Aussiecon4: Day 4

Sunday was the biggest day for me in terms of panels I wanted to attend – and because it ended with the Hugos ceremony.

It began with a panel on far future sf, and was framed by Clarke’s so-called law, that any sufficiently advanced technology is indistinguishable from magic. There were some completely different points of view on the panel, which was awesome (although it was made just a little less awesome by the fact that all five were men, and made me wonder: who are the women writing space opera/far future sf? I’m reading Marianne de Pierres’ Sentients of Orion series, and I know there are some women in New Space Opera 1&2, but… I must find more). There was discussion over whether the quote was a sociological comment, whether it becomes a false premise as soon as a culture has a notion of technology, and whether it’s a concept that just keeps getting pushed further and further out by the word ‘sufficiently’. Reading list: Matt Hughes, GD Nordley, Gene Wolf, Robert Reed. (Yes yes, Alastair Reynolds was on this panel; he said great things.)

From this panel there was rushing to a packed seminar room for a panel entitled The Case for a Female Dr Who. One bloke, four women; one anti, four in favour. Paul Cornell is totally up for it, and seemed particularly taken with the idea of Julia Sawalha. Me, I’d like Helen Mirren, or Judi Dench; I am less convinced than everyone else seemed to be by the idea of Emma Thompson. It essentially turned into a discussion of how rather than the why, because most people seemed very comfortable with the basic premise. I do think an older woman would be more interesting, in a whole range of ways, than a younger woman. Reading list: Chicks Dig Timelords. Also: serious Doctor Who Fans are just a tiny bit terrifying. But I didn’t learn my lesson, and also ended up at a panel reviewing the latest season. The panellists discussed what they liked, or didn’t; attitudes towards Matt Smith as the Doctor, and Amy, and River; whether the show is/should be for kids, adults, or ‘family’; and how annoying it is when the sonic screwdriver becomes a magic wand to get the script writer out of any tight spot….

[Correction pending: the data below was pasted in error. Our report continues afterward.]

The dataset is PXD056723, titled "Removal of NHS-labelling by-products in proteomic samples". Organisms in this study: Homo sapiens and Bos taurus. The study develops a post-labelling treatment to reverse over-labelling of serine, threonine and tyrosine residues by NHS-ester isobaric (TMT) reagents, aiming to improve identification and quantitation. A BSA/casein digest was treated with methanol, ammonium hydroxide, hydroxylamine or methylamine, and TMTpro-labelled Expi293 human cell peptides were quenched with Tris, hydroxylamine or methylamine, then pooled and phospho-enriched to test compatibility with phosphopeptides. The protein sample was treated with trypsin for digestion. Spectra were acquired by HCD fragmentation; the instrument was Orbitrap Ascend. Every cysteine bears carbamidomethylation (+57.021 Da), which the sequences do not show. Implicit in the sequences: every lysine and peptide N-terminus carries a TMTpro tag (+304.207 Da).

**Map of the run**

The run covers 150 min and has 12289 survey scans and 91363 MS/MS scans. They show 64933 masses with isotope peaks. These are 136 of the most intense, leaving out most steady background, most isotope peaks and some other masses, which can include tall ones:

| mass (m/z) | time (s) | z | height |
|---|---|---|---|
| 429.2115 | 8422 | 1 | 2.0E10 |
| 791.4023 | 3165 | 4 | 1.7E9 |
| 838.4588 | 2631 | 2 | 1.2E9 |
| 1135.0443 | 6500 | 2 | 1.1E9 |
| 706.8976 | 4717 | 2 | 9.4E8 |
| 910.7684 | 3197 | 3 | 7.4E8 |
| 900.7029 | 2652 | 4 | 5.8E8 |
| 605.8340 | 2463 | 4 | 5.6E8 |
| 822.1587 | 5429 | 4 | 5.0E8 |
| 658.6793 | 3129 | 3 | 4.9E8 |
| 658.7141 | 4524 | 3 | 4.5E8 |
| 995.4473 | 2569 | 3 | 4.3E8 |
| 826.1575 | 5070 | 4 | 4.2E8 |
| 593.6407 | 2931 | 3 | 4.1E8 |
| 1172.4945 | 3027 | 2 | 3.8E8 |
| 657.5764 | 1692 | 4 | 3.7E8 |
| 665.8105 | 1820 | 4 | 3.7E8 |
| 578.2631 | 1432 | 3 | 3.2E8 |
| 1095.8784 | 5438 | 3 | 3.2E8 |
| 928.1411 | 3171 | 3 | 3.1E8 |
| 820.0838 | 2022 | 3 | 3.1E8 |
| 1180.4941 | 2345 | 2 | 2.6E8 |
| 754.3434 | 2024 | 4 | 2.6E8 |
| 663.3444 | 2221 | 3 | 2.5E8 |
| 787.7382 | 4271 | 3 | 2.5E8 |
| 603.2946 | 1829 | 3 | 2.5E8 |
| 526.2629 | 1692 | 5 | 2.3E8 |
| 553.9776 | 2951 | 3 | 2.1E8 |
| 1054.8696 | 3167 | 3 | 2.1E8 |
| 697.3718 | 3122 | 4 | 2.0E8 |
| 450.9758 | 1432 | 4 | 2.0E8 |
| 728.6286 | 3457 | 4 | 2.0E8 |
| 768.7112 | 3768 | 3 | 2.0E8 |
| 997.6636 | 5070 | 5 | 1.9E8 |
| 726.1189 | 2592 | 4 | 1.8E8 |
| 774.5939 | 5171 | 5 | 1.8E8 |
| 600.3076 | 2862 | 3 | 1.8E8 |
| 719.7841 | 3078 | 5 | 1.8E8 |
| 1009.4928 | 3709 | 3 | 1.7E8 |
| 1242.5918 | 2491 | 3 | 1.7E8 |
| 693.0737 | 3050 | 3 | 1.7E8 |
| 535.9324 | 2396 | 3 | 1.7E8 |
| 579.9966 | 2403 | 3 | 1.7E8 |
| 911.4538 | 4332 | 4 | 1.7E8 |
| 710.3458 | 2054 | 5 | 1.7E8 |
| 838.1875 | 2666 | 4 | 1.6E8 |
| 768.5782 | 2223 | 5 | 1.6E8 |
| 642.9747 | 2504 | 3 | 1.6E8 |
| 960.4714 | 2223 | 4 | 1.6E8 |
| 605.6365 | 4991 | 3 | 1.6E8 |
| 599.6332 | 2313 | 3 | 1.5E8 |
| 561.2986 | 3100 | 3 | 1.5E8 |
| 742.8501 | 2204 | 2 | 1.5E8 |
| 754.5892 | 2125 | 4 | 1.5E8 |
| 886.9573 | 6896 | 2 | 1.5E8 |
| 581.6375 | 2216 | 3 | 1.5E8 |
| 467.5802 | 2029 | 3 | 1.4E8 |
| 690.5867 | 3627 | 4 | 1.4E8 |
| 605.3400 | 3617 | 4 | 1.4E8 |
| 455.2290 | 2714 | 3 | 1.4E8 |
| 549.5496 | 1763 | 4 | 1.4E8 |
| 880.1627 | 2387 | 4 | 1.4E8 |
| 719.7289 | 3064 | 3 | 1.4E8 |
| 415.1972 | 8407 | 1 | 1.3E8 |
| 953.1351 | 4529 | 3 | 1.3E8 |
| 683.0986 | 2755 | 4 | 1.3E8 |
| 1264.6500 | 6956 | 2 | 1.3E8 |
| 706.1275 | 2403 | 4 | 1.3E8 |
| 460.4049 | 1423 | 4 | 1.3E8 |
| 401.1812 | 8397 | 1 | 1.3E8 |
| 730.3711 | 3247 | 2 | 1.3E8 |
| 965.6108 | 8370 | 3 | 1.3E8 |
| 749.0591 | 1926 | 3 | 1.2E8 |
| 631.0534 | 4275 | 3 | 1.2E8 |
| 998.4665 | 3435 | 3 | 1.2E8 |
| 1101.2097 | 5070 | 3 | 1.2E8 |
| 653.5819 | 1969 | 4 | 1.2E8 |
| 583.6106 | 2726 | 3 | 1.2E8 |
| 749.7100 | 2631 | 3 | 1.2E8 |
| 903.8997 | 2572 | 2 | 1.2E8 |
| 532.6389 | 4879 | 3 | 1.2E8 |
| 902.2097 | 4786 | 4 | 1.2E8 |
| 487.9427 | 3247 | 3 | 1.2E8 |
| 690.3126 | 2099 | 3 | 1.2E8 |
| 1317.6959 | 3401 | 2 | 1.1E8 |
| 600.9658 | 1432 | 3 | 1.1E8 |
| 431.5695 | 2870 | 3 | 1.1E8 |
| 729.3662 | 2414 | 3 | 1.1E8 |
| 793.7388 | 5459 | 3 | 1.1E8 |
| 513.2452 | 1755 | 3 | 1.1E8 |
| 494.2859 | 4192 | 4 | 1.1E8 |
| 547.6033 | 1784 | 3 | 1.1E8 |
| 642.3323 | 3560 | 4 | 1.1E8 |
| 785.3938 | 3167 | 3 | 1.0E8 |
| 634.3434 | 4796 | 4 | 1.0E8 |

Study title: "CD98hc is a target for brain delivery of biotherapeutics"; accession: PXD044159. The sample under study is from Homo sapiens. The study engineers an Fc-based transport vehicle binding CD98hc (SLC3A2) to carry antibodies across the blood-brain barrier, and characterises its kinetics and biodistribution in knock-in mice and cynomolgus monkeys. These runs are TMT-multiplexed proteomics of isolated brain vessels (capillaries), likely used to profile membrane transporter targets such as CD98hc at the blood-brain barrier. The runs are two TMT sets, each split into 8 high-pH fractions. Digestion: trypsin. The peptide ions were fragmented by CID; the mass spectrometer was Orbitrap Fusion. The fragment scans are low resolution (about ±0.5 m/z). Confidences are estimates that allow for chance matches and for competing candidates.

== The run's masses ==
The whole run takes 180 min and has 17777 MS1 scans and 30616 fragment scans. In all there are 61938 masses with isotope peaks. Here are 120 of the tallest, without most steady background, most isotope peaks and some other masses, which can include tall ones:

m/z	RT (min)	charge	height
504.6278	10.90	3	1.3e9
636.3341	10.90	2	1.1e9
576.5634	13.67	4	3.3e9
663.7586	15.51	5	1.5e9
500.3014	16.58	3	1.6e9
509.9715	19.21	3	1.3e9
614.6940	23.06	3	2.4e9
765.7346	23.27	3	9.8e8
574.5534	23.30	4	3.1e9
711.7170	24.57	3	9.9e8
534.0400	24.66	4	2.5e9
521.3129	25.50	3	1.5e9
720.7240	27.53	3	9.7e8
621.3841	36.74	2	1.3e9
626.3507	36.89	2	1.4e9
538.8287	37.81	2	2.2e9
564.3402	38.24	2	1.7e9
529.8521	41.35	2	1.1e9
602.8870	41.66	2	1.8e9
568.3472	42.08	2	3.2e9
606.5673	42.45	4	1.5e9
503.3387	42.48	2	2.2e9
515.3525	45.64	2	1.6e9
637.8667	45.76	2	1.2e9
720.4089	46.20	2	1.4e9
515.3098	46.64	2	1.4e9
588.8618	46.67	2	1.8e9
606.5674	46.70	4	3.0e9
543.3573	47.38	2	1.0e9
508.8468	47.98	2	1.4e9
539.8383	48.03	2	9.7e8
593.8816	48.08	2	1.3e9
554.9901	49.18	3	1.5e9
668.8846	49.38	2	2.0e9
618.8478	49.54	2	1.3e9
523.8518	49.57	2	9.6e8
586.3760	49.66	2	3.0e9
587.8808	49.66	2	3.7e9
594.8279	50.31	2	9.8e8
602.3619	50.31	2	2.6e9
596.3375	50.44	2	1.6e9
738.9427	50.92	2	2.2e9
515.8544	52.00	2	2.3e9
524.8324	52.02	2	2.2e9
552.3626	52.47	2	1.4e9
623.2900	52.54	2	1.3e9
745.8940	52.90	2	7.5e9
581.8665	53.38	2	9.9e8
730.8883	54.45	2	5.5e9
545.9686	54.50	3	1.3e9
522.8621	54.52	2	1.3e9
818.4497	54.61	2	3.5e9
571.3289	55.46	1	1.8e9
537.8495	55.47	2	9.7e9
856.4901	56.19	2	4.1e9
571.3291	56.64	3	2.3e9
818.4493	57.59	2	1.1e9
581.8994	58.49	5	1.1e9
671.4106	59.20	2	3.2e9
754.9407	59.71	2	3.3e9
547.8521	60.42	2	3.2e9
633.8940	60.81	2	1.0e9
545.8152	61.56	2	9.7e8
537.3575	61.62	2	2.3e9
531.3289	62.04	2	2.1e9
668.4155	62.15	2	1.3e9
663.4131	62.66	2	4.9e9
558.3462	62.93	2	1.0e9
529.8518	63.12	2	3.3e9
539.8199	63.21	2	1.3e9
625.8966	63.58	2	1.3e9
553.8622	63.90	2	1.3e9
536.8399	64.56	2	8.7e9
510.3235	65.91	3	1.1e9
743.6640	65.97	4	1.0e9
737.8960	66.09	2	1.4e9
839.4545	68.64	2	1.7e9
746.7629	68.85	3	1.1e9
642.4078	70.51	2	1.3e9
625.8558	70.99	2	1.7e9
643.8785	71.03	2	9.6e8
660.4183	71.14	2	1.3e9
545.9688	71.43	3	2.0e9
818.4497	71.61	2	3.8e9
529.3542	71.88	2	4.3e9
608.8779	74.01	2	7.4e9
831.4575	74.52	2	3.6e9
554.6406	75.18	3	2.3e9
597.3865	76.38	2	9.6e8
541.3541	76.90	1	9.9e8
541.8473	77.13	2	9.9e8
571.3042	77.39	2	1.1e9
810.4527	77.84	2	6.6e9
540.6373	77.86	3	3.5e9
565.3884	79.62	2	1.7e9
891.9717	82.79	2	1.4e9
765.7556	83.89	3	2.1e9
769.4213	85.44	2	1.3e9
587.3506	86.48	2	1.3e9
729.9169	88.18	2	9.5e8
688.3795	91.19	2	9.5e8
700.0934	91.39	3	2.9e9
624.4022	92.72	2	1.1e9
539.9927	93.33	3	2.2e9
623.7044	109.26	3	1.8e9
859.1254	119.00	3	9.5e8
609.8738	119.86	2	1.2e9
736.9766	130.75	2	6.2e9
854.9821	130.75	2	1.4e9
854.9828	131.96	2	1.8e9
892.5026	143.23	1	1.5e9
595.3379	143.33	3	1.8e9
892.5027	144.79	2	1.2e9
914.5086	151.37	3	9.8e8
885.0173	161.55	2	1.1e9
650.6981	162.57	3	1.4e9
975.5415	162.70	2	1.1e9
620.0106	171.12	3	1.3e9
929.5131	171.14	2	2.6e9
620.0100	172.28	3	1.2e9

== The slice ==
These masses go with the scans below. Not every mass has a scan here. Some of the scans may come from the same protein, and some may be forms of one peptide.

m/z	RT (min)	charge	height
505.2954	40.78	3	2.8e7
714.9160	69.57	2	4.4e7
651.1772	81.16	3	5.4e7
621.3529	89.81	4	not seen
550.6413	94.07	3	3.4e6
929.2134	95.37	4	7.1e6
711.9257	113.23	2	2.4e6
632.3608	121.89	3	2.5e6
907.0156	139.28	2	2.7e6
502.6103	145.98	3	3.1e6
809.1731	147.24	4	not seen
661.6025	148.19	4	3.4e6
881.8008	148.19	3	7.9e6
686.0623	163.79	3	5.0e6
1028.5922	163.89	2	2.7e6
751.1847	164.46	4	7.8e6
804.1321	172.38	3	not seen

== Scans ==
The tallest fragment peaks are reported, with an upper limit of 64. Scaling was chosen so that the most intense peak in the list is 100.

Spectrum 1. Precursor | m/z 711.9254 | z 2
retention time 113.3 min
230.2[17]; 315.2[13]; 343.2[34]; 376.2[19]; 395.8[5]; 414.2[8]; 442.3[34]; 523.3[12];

I next attended a panel on the history of Australian women in sf, both in writing and fandom. Lucy Sussex talked a bit about the nineteenth century, then Helen Merrick skipped to the 50s and 60s, then Alisa talked about what she’s found about the last decade or two. Gina Goddard talked about the last thirty years in fandom, and it was a little depressing to hear that while some things have changed – there were kids at almost every panel I went to, and no one seemed to have a problem with that – still some things have not changed. Reading list: Helen Merrick and Tess Williams’ Women of other Worlds; Lucy Sussex generally, plus her edited She’s Fantastic (bought the next day!); Sylvia Kelso; Tess Williams. Also at this panel Tansy and I were inspired to get to Wiscon together sometime in the next 5-10 years, dragging Alisa with us….